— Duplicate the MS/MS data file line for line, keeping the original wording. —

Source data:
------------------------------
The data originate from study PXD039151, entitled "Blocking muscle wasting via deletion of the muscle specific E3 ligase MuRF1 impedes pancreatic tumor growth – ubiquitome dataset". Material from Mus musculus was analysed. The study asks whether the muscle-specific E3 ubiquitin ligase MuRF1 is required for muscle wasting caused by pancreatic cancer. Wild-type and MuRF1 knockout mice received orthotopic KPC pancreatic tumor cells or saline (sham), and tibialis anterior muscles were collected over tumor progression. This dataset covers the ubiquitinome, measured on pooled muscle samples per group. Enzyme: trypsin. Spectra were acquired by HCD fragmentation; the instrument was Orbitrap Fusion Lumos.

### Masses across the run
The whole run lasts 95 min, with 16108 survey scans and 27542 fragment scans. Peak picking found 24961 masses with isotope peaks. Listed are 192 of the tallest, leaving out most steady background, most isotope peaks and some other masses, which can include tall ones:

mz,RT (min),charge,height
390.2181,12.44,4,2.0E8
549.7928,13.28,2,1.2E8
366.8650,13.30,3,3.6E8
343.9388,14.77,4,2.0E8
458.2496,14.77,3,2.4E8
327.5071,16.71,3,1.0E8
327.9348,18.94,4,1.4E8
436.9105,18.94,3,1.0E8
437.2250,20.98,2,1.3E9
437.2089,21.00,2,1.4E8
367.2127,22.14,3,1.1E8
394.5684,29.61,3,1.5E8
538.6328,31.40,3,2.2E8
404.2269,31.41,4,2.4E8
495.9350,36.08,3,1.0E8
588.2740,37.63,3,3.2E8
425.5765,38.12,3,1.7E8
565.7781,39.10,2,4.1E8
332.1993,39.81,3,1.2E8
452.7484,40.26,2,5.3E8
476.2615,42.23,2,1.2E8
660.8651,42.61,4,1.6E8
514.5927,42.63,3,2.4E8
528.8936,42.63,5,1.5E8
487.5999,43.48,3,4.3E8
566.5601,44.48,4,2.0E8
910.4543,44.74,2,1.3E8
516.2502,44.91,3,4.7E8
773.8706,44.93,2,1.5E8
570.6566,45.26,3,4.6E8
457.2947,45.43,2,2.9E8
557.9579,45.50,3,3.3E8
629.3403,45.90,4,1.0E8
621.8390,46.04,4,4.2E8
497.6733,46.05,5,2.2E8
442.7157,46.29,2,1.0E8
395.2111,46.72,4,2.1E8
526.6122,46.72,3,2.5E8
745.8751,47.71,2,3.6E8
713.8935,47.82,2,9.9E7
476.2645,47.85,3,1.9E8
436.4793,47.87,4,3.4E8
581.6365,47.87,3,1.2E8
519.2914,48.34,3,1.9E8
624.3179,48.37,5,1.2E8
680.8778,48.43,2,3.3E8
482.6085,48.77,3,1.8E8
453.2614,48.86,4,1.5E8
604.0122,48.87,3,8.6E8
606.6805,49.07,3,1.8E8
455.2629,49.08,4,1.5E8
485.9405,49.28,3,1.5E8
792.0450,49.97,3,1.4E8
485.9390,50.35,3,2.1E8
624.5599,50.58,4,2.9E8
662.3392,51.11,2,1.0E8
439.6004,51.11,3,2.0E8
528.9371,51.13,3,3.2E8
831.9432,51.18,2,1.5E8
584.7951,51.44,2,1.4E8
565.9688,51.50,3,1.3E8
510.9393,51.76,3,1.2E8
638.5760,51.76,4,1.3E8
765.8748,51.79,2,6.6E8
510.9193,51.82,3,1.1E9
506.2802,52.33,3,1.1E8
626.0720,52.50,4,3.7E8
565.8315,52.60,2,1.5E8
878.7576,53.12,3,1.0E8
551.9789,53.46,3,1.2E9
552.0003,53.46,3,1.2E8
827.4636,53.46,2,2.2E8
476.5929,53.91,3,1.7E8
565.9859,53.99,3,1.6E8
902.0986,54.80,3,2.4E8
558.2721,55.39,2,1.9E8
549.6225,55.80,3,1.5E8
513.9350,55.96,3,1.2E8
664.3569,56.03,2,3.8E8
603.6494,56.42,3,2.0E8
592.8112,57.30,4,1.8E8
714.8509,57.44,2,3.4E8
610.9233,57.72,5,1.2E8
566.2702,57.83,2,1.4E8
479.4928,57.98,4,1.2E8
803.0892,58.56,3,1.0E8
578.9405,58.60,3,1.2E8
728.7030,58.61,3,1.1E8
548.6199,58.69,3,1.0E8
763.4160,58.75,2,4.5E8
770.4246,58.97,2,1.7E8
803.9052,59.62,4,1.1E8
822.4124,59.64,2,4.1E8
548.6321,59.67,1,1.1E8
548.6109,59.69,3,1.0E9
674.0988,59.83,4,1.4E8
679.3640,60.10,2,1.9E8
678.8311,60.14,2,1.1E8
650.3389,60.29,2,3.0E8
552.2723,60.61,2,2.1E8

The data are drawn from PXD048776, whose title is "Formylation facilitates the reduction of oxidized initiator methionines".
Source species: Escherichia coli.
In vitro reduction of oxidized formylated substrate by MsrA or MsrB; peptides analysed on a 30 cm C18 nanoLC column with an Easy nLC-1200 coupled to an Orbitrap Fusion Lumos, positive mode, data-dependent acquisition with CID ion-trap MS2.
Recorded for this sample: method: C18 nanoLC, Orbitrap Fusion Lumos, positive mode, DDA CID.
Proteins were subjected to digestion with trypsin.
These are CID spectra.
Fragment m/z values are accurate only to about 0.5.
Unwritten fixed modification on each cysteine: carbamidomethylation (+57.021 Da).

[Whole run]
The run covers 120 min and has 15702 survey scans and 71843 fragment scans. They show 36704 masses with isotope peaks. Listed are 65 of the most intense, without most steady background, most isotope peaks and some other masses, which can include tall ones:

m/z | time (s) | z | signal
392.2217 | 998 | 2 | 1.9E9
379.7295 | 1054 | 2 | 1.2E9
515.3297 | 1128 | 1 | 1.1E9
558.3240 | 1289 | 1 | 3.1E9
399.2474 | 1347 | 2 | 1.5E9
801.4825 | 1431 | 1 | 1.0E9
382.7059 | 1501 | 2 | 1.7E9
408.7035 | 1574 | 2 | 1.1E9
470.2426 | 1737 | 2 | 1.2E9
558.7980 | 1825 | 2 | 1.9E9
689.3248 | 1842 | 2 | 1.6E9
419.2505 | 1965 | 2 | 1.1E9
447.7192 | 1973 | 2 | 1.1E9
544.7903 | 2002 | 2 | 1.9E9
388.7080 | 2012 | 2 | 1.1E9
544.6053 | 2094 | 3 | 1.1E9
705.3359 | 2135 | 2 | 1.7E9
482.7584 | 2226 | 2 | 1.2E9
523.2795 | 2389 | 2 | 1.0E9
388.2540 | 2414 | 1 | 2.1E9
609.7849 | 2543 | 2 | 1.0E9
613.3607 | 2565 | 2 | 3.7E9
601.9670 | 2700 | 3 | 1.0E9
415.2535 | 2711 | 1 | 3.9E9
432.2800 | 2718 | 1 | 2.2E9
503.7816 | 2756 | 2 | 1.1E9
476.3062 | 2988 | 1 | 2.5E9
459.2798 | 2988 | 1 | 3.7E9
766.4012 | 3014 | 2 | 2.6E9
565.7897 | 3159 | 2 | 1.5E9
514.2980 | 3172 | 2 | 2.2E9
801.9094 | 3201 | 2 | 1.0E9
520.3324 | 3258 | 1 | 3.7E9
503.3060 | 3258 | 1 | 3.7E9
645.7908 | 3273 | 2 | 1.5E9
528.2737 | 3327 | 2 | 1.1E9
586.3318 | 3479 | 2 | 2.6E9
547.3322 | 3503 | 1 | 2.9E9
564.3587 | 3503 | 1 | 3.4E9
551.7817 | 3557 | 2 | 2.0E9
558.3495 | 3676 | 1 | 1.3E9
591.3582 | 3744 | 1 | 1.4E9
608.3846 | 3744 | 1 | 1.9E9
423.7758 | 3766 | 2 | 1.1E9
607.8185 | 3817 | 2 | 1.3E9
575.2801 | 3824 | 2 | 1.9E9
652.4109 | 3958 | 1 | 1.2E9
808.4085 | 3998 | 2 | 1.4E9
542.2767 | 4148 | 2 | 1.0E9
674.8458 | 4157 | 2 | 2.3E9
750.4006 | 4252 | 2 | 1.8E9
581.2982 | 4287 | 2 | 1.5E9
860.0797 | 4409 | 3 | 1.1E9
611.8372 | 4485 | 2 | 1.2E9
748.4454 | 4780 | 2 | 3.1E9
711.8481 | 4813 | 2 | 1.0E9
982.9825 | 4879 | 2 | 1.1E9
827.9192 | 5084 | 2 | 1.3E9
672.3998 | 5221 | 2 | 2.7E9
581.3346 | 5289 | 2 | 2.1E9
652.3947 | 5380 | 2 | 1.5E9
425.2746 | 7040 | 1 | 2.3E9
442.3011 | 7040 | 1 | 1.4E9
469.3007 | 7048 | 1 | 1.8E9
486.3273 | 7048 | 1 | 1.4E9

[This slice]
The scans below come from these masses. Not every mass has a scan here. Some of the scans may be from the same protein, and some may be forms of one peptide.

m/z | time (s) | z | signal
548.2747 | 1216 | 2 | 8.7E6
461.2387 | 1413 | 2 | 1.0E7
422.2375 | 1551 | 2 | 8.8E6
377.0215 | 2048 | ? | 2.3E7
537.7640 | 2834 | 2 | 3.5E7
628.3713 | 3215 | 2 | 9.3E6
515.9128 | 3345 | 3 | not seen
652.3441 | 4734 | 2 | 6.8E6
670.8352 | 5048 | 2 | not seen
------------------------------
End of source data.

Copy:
The data originate from study PXD039151, entitled "Blocking muscle wasting via deletion of the muscle specific E3 ligase MuRF1 impedes pancreatic tumor growth – ubiquitome dataset". Material from Mus musculus was analysed. The study asks whether the muscle-specific E3 ubiquitin ligase MuRF1 is required for muscle wasting caused by pancreatic cancer. Wild-type and MuRF1 knockout mice received orthotopic KPC pancreatic tumor cells or saline (sham), and tibialis anterior muscles were collected over tumor progression. This dataset covers the ubiquitinome, measured on pooled muscle samples per group. Enzyme: trypsin. Spectra were acquired by HCD fragmentation; the instrument was Orbitrap Fusion Lumos.

### Masses across the run
The whole run lasts 95 min, with 16108 survey scans and 27542 fragment scans. Peak picking found 24961 masses with isotope peaks. Listed are 192 of the tallest, leaving out most steady background, most isotope peaks and some other masses, which can include tall ones:

mz,RT (min),charge,height
390.2181,12.44,4,2.0E8
549.7928,13.28,2,1.2E8
366.8650,13.30,3,3.6E8
343.9388,14.77,4,2.0E8
458.2496,14.77,3,2.4E8
327.5071,16.71,3,1.0E8
327.9348,18.94,4,1.4E8
436.9105,18.94,3,1.0E8
437.2250,20.98,2,1.3E9
437.2089,21.00,2,1.4E8
367.2127,22.14,3,1.1E8
394.5684,29.61,3,1.5E8
538.6328,31.40,3,2.2E8
404.2269,31.41,4,2.4E8
495.9350,36.08,3,1.0E8
588.2740,37.63,3,3.2E8
425.5765,38.12,3,1.7E8
565.7781,39.10,2,4.1E8
332.1993,39.81,3,1.2E8
452.7484,40.26,2,5.3E8
476.2615,42.23,2,1.2E8
660.8651,42.61,4,1.6E8
514.5927,42.63,3,2.4E8
528.8936,42.63,5,1.5E8
487.5999,43.48,3,4.3E8
566.5601,44.48,4,2.0E8
910.4543,44.74,2,1.3E8
516.2502,44.91,3,4.7E8
773.8706,44.93,2,1.5E8
570.6566,45.26,3,4.6E8
457.2947,45.43,2,2.9E8
557.9579,45.50,3,3.3E8
629.3403,45.90,4,1.0E8
621.8390,46.04,4,4.2E8
497.6733,46.05,5,2.2E8
442.7157,46.29,2,1.0E8
395.2111,46.72,4,2.1E8
526.6122,46.72,3,2.5E8
745.8751,47.71,2,3.6E8
713.8935,47.82,2,9.9E7
476.2645,47.85,3,1.9E8
436.4793,47.87,4,3.4E8
581.6365,47.87,3,1.2E8
519.2914,48.34,3,1.9E8
624.3179,48.37,5,1.2E8
680.8778,48.43,2,3.3E8
482.6085,48.77,3,1.8E8
453.2614,48.86,4,1.5E8
604.0122,48.87,3,8.6E8
606.6805,49.07,3,1.8E8
455.2629,49.08,4,1.5E8
485.9405,49.28,3,1.5E8
792.0450,49.97,3,1.4E8
485.9390,50.35,3,2.1E8
624.5599,50.58,4,2.9E8
662.3392,51.11,2,1.0E8
439.6004,51.11,3,2.0E8
528.9371,51.13,3,3.2E8
831.9432,51.18,2,1.5E8
584.7951,51.44,2,1.4E8
565.9688,51.50,3,1.3E8
510.9393,51.76,3,1.2E8
638.5760,51.76,4,1.3E8
765.8748,51.79,2,6.6E8
510.9193,51.82,3,1.1E9
506.2802,52.33,3,1.1E8
626.0720,52.50,4,3.7E8
565.8315,52.60,2,1.5E8
878.7576,53.12,3,1.0E8
551.9789,53.46,3,1.2E9
552.0003,53.46,3,1.2E8
827.4636,53.46,2,2.2E8
476.5929,53.91,3,1.7E8
565.9859,53.99,3,1.6E8
902.0986,54.80,3,2.4E8
558.2721,55.39,2,1.9E8
549.6225,55.80,3,1.5E8
513.9350,55.96,3,1.2E8
664.3569,56.03,2,3.8E8
603.6494,56.42,3,2.0E8
592.8112,57.30,4,1.8E8
714.8509,57.44,2,3.4E8
610.9233,57.72,5,1.2E8
566.2702,57.83,2,1.4E8
479.4928,57.98,4,1.2E8
803.0892,58.56,3,1.0E8
578.9405,58.60,3,1.2E8
728.7030,58.61,3,1.1E8
548.6199,58.69,3,1.0E8
763.4160,58.75,2,4.5E8
770.4246,58.97,2,1.7E8
803.9052,59.62,4,1.1E8
822.4124,59.64,2,4.1E8
548.6321,59.67,1,1.1E8
548.6109,59.69,3,1.0E9
674.0988,59.83,4,1.4E8
679.3640,60.10,2,1.9E8
678.8311,60.14,2,1.1E8
650.3389,60.29,2,3.0E8
552.2723,60.61,2,2.1E8

The data are drawn from PXD048776, whose title is "Formylation facilitates the reduction of oxidized initiator methionines".
Source species: Escherichia coli.
In vitro reduction of oxidized formylated substrate by MsrA or MsrB; peptides analysed on a 30 cm C18 nanoLC column with an Easy nLC-1200 coupled to an Orbitrap Fusion Lumos, positive mode, data-dependent acquisition with CID ion-trap MS2.
Recorded for this sample: method: C18 nanoLC, Orbitrap Fusion Lumos, positive mode, DDA CID.
Proteins were subjected to digestion with trypsin.
These are CID spectra.
Fragment m/z values are accurate only to about 0.5.
Unwritten fixed modification on each cysteine: carbamidomethylation (+57.021 Da).

[Whole run]
The run covers 120 min and has 15702 survey scans and 71843 fragment scans. They show 36704 masses with isotope peaks. Listed are 65 of the most intense, without most steady background, most isotope peaks and some other masses, which can include tall ones:

m/z | time (s) | z | signal
392.2217 | 998 | 2 | 1.9E9
379.7295 | 1054 | 2 | 1.2E9
515.3297 | 1128 | 1 | 1.1E9
558.3240 | 1289 | 1 | 3.1E9
399.2474 | 1347 | 2 | 1.5E9
801.4825 | 1431 | 1 | 1.0E9
382.7059 | 1501 | 2 | 1.7E9
408.7035 | 1574 | 2 | 1.1E9
470.2426 | 1737 | 2 | 1.2E9
558.7980 | 1825 | 2 | 1.9E9
689.3248 | 1842 | 2 | 1.6E9
419.2505 | 1965 | 2 | 1.1E9
447.7192 | 1973 | 2 | 1.1E9
544.7903 | 2002 | 2 | 1.9E9
388.7080 | 2012 | 2 | 1.1E9
544.6053 | 2094 | 3 | 1.1E9
705.3359 | 2135 | 2 | 1.7E9
482.7584 | 2226 | 2 | 1.2E9
523.2795 | 2389 | 2 | 1.0E9
388.2540 | 2414 | 1 | 2.1E9
609.7849 | 2543 | 2 | 1.0E9
613.3607 | 2565 | 2 | 3.7E9
601.9670 | 2700 | 3 | 1.0E9
415.2535 | 2711 | 1 | 3.9E9
432.2800 | 2718 | 1 | 2.2E9
503.7816 | 2756 | 2 | 1.1E9
476.3062 | 2988 | 1 | 2.5E9
459.2798 | 2988 | 1 | 3.7E9
766.4012 | 3014 | 2 | 2.6E9
565.7897 | 3159 | 2 | 1.5E9
514.2980 | 3172 | 2 | 2.2E9
801.9094 | 3201 | 2 | 1.0E9
520.3324 | 3258 | 1 | 3.7E9
503.3060 | 3258 | 1 | 3.7E9
645.7908 | 3273 | 2 | 1.5E9
528.2737 | 3327 | 2 | 1.1E9
586.3318 | 3479 | 2 | 2.6E9
547.3322 | 3503 | 1 | 2.9E9
564.3587 | 3503 | 1 | 3.4E9
551.7817 | 3557 | 2 | 2.0E9
558.3495 | 3676 | 1 | 1.3E9
591.3582 | 3744 | 1 | 1.4E9
608.3846 | 3744 | 1 | 1.9E9
423.7758 | 3766 | 2 | 1.1E9
607.8185 | 3817 | 2 | 1.3E9
575.2801 | 3824 | 2 | 1.9E9
652.4109 | 3958 | 1 | 1.2E9
808.4085 | 3998 | 2 | 1.4E9
542.2767 | 4148 | 2 | 1.0E9
674.8458 | 4157 | 2 | 2.3E9
750.4006 | 4252 | 2 | 1.8E9
581.2982 | 4287 | 2 | 1.5E9
860.0797 | 4409 | 3 | 1.1E9
611.8372 | 4485 | 2 | 1.2E9
748.4454 | 4780 | 2 | 3.1E9
711.8481 | 4813 | 2 | 1.0E9
982.9825 | 4879 | 2 | 1.1E9
827.9192 | 5084 | 2 | 1.3E9
672.3998 | 5221 | 2 | 2.7E9
581.3346 | 5289 | 2 | 2.1E9
652.3947 | 5380 | 2 | 1.5E9
425.2746 | 7040 | 1 | 2.3E9
442.3011 | 7040 | 1 | 1.4E9
469.3007 | 7048 | 1 | 1.8E9
486.3273 | 7048 | 1 | 1.4E9

[This slice]
The scans below come from these masses. Not every mass has a scan here. Some of the scans may be from the same protein, and some may be forms of one peptide.

m/z | time (s) | z | signal
548.2747 | 1216 | 2 | 8.7E6
461.2387 | 1413 | 2 | 1.0E7
422.2375 | 1551 | 2 | 8.8E6
377.0215 | 2048 | ? | 2.3E7
537.7640 | 2834 | 2 | 3.5E7
628.3713 | 3215 | 2 | 9.3E6
515.9128 | 3345 | 3 | not seen
652.3441 | 4734 | 2 | 6.8E6
670.8352 | 5048 | 2 | not seen